Some of the biggest sporting events in the world are losing traditional TV viewers. Ahead of this summer’s World Cup, brands are having to think differently when it comes to sports marketing, says Joe Weston, Director of We Are Social Sport.
The world’s biggest sporting events all have one thing in common. The NFL, the NBA, the Premier League, ATP and WTA Tour Tennis and the Champions League are reporting declining numbers of traditional TV viewers. The NFL in particular, reported a decline in viewership for the second straight season earlier this year across its NBC, CBS, NFL Network and Amazon packages. These are the biggest ticket sporting events in the world, an elite level of competition. If they can’t hold on to TV viewers, who in the sports world can?
You might expect figures like these to scare off advertisers, but in fact, total sports sponsorship spend is accelerating. It’s predicted to grow 4.9% globally to $65.8 billion in 2018. So, it’s clear that brands still see sports as a valid investment, and they’re right. The opportunities are still there, even if the playing field has changed. Smart brands have spotted the chance to capitalise on a fundamental shift when it comes to the consumption of sports content.
In the past, sports sponsorship was a relatively simple affair. It often came down to a logo on a shirt or beside a pitch, kitting out an athlete or perhaps sponsoring a trophy. Sports brands and clubs retained a high level of control over what the media and the public had access to, allowing press and paps only a certain amount of time with a player and placing them in the perfect spot to show off a logo in the background. This model worked because media was limited. If fans wanted to watch the Olympics, Wimbledon or the Premier League then they had the BBC, Sky, BT Sport. Brands could be confident that viewers were going to see their logo front and centre.
These rules no longer apply.
Social media has revolutionised audience behaviour. Sports can now be consumed everywhere. Fans don’t need to sit down in front of the TV for 90 minutes to watch a game. But, they do still want live action - in genres like drama, around 30% of content is now timeshifted (i.e. not watched live). With sports, it’s less than 7%. It’s almost entirely watched live. So it seems that fans aren’t timeshifting, they’re place-shifting. Two third of ESPN’s audience is exclusively mobile. In 2010, around 18% of searches around big sporting events were from smartphones. In 2016, this figure hit 83% and it’s only going in one direction.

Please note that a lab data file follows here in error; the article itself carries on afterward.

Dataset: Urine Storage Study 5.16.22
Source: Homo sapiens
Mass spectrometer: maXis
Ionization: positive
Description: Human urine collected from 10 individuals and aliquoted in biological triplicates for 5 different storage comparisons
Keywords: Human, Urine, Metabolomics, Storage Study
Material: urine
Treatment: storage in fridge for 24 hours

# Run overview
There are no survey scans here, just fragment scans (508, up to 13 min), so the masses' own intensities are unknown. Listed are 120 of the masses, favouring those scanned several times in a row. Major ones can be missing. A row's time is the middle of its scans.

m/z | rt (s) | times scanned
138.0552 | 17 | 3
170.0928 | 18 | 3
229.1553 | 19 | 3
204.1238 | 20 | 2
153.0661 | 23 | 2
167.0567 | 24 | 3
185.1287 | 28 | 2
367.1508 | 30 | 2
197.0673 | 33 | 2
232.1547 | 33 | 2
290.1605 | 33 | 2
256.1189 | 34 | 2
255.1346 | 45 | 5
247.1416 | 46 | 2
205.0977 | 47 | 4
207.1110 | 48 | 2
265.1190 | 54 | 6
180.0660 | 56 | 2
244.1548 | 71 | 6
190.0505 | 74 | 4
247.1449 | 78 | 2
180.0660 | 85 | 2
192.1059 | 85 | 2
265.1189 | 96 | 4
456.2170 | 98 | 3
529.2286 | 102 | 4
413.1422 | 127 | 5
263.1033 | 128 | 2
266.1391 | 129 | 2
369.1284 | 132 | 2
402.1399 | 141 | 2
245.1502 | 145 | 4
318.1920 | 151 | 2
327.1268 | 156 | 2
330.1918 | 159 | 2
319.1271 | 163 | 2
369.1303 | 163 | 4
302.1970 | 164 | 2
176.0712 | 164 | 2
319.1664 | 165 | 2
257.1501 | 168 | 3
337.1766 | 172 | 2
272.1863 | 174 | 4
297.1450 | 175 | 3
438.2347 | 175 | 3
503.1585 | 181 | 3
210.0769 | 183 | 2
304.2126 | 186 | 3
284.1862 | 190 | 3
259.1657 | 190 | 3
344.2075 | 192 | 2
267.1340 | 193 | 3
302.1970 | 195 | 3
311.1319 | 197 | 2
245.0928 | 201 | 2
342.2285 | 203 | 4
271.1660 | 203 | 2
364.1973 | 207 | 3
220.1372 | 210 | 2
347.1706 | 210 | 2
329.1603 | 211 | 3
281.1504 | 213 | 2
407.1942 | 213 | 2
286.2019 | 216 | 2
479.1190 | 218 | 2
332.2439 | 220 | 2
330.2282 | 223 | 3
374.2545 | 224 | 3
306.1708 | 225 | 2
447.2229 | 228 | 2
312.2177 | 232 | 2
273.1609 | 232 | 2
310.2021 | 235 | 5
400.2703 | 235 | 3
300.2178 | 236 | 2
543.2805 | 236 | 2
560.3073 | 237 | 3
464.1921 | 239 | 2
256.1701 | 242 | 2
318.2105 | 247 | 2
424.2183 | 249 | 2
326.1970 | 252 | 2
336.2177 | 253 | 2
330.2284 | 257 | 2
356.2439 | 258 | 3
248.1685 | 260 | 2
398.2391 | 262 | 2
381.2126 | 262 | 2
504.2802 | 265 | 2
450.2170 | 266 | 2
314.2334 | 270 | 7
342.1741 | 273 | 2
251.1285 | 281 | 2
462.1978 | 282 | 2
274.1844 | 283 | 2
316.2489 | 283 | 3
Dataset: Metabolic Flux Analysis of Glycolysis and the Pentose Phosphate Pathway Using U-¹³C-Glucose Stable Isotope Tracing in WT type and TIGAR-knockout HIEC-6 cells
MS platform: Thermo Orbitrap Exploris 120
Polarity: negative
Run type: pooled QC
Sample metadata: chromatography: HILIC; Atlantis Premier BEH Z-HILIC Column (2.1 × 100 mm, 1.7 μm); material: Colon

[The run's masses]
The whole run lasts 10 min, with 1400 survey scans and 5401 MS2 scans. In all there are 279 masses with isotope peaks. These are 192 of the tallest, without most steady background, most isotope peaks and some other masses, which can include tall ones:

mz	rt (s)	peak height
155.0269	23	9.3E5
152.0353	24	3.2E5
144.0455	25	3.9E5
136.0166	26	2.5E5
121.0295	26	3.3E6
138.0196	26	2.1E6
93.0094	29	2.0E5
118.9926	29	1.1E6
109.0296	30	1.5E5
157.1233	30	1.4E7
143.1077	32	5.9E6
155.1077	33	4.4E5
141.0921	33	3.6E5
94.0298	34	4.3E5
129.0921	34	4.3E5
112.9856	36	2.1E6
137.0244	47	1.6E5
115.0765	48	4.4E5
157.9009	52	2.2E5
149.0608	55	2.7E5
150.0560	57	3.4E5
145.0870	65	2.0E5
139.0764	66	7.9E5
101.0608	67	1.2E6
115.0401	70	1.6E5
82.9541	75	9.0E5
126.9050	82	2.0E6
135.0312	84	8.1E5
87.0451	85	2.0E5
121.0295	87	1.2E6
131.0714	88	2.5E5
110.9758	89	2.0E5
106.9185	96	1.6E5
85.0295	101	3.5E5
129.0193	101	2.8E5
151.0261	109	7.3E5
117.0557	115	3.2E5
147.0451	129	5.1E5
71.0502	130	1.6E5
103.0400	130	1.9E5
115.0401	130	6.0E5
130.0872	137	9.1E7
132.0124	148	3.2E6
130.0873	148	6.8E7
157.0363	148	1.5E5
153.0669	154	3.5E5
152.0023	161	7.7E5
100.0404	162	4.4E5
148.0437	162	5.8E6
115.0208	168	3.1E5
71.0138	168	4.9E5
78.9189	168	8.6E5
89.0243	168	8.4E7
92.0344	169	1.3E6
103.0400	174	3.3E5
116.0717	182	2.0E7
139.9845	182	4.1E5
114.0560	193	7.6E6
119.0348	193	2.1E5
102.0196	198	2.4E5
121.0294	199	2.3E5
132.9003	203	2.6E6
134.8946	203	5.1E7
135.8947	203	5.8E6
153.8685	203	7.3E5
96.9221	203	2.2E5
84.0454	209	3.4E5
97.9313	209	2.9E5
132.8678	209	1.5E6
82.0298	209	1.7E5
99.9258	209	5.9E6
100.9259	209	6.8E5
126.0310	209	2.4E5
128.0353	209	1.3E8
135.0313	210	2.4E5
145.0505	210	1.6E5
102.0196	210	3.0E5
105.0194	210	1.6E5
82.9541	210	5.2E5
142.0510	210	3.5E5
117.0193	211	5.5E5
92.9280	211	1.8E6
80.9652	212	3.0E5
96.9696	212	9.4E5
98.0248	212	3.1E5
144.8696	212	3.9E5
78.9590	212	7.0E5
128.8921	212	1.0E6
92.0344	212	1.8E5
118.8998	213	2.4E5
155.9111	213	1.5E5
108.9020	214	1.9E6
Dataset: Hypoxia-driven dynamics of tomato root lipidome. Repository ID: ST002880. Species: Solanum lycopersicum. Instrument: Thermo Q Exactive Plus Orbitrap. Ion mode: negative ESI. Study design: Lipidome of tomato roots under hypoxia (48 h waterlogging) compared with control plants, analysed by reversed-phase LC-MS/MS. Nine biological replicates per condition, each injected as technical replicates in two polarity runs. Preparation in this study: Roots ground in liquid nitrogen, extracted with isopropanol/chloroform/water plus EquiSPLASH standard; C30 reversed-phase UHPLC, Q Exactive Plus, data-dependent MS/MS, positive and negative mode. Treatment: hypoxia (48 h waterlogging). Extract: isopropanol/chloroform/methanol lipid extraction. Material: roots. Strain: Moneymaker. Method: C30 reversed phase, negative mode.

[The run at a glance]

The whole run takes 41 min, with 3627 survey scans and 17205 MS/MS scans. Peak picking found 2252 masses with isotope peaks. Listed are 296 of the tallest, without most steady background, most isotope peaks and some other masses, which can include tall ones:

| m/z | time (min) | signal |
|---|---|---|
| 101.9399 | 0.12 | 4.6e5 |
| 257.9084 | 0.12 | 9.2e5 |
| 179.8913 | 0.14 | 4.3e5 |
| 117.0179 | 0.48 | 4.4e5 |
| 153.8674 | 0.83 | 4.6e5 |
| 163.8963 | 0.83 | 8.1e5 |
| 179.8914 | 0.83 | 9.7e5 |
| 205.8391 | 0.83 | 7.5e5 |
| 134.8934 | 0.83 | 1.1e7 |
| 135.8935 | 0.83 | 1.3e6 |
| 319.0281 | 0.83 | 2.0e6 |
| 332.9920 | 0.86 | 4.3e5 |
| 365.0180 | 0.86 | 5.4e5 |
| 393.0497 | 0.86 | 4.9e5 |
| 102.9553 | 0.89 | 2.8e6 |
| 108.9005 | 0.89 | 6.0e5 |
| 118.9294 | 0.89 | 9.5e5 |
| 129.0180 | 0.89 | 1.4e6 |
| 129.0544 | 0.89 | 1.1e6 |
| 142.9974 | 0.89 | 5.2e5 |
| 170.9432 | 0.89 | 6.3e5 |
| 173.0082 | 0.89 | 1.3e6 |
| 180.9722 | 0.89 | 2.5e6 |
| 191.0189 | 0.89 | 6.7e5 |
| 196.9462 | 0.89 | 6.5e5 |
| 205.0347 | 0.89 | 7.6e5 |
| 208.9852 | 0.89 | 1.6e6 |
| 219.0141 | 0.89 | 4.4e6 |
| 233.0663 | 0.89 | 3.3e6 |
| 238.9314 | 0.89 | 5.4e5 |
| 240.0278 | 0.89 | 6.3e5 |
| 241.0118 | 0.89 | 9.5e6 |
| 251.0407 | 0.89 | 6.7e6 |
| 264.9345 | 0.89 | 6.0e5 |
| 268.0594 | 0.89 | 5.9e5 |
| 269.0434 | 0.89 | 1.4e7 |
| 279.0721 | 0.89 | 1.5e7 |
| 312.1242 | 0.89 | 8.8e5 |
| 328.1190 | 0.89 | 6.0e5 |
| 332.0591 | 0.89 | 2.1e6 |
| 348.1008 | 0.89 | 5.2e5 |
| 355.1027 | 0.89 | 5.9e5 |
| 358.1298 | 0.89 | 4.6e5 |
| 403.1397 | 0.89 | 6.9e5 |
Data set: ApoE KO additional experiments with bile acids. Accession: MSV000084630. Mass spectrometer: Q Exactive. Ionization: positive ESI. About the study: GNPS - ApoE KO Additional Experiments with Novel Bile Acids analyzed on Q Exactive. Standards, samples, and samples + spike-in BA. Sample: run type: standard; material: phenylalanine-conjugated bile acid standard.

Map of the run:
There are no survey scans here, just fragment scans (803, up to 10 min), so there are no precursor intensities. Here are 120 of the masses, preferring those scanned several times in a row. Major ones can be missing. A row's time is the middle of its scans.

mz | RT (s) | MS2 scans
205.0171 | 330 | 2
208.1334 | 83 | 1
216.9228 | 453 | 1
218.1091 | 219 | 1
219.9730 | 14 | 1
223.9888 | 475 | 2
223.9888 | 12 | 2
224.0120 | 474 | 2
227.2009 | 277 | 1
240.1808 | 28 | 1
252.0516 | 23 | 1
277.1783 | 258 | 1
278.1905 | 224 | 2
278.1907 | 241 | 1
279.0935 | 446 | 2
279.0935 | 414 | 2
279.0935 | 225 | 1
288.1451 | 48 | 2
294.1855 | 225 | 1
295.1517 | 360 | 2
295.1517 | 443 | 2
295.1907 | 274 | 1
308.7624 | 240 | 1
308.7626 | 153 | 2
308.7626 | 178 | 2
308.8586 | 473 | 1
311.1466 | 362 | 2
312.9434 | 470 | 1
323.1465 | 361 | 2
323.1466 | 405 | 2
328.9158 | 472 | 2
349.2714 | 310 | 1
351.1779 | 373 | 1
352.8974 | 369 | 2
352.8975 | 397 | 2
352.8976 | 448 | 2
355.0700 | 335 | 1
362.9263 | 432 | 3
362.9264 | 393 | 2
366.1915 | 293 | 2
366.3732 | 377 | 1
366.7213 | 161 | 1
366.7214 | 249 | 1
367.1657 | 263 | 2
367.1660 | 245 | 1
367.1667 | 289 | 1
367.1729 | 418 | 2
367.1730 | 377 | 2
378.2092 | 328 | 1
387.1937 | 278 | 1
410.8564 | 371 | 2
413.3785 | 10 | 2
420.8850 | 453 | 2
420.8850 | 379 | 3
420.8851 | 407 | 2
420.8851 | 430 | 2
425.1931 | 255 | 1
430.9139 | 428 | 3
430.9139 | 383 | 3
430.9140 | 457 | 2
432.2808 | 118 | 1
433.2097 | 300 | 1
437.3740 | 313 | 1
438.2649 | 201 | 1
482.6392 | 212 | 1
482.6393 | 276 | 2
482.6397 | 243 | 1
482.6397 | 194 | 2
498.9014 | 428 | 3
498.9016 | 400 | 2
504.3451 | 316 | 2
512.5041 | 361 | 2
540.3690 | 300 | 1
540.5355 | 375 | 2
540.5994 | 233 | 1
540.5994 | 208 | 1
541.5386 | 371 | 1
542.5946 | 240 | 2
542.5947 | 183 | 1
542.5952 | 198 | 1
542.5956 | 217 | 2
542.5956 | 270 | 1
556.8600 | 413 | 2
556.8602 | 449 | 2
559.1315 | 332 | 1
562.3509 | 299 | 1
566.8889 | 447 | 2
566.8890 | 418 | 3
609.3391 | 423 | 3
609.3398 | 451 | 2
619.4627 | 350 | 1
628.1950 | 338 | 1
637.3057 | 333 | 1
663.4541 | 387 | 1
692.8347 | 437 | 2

People are second screening, triple screening and on dark social, talking about games, following moments, analysing matches over WhatsApp. This dual screen culture has led to the democratisation of sports. Fans can demand content wherever and whenever works for them. They want 15 second highlights reels on the way to work in the morning. They’re looking for mobile-friendly apps to give them the latest stats on the favourite players; real-time, behind the scenes content coupled with the instant reaction, from athletes and fellow fans alike. They want the highs, the lows, the remix replays, seeking a connection beyond the game and looking to share the experience with like-minded fans in the moment, in a way which works for them.
Even with this distributed consumption, sport retains a power that few other industries have. The power to cause debate, to witness history, to feel motivated, empowered and emotional. Every sporting moment is commoditised to the nth degree. Every moment remixed, cut up and debated over and over, dominating conversation topics globally. And yet the main creative manifestation of this change to date has come from consumers, influencers, publishers and media houses, not brands.
So what should brands be doing to catch up? Consider the user journey - what platform will the user see this content on and what are their expectations or interactions on that platform? Think mobile first - your activity needs to work as well on the small screen as it does on the big.
Sponsor brands have to understand the interconnectivity of platforms, and build content toolkits which can interact across every digital touchpoint, while having an agile and responsive marketing department set up who can respond to changes and data. It’s also important to develop an editorial eye - think in headlines and storylines to make your creative executions really travel in social. And don’t be blinkered - look at wider culture. Where is the overlap with the sport you're sponsoring? How can you use subcultures to augment or turbocharge your marketing?
The shift into a new way of thinking when it comes to sports marketing is not just about revenue. It’s about capturing a moment of culture, of history, and turn it into a way to engage with one of the most dedicated and brand loyal groups of consumers on earth.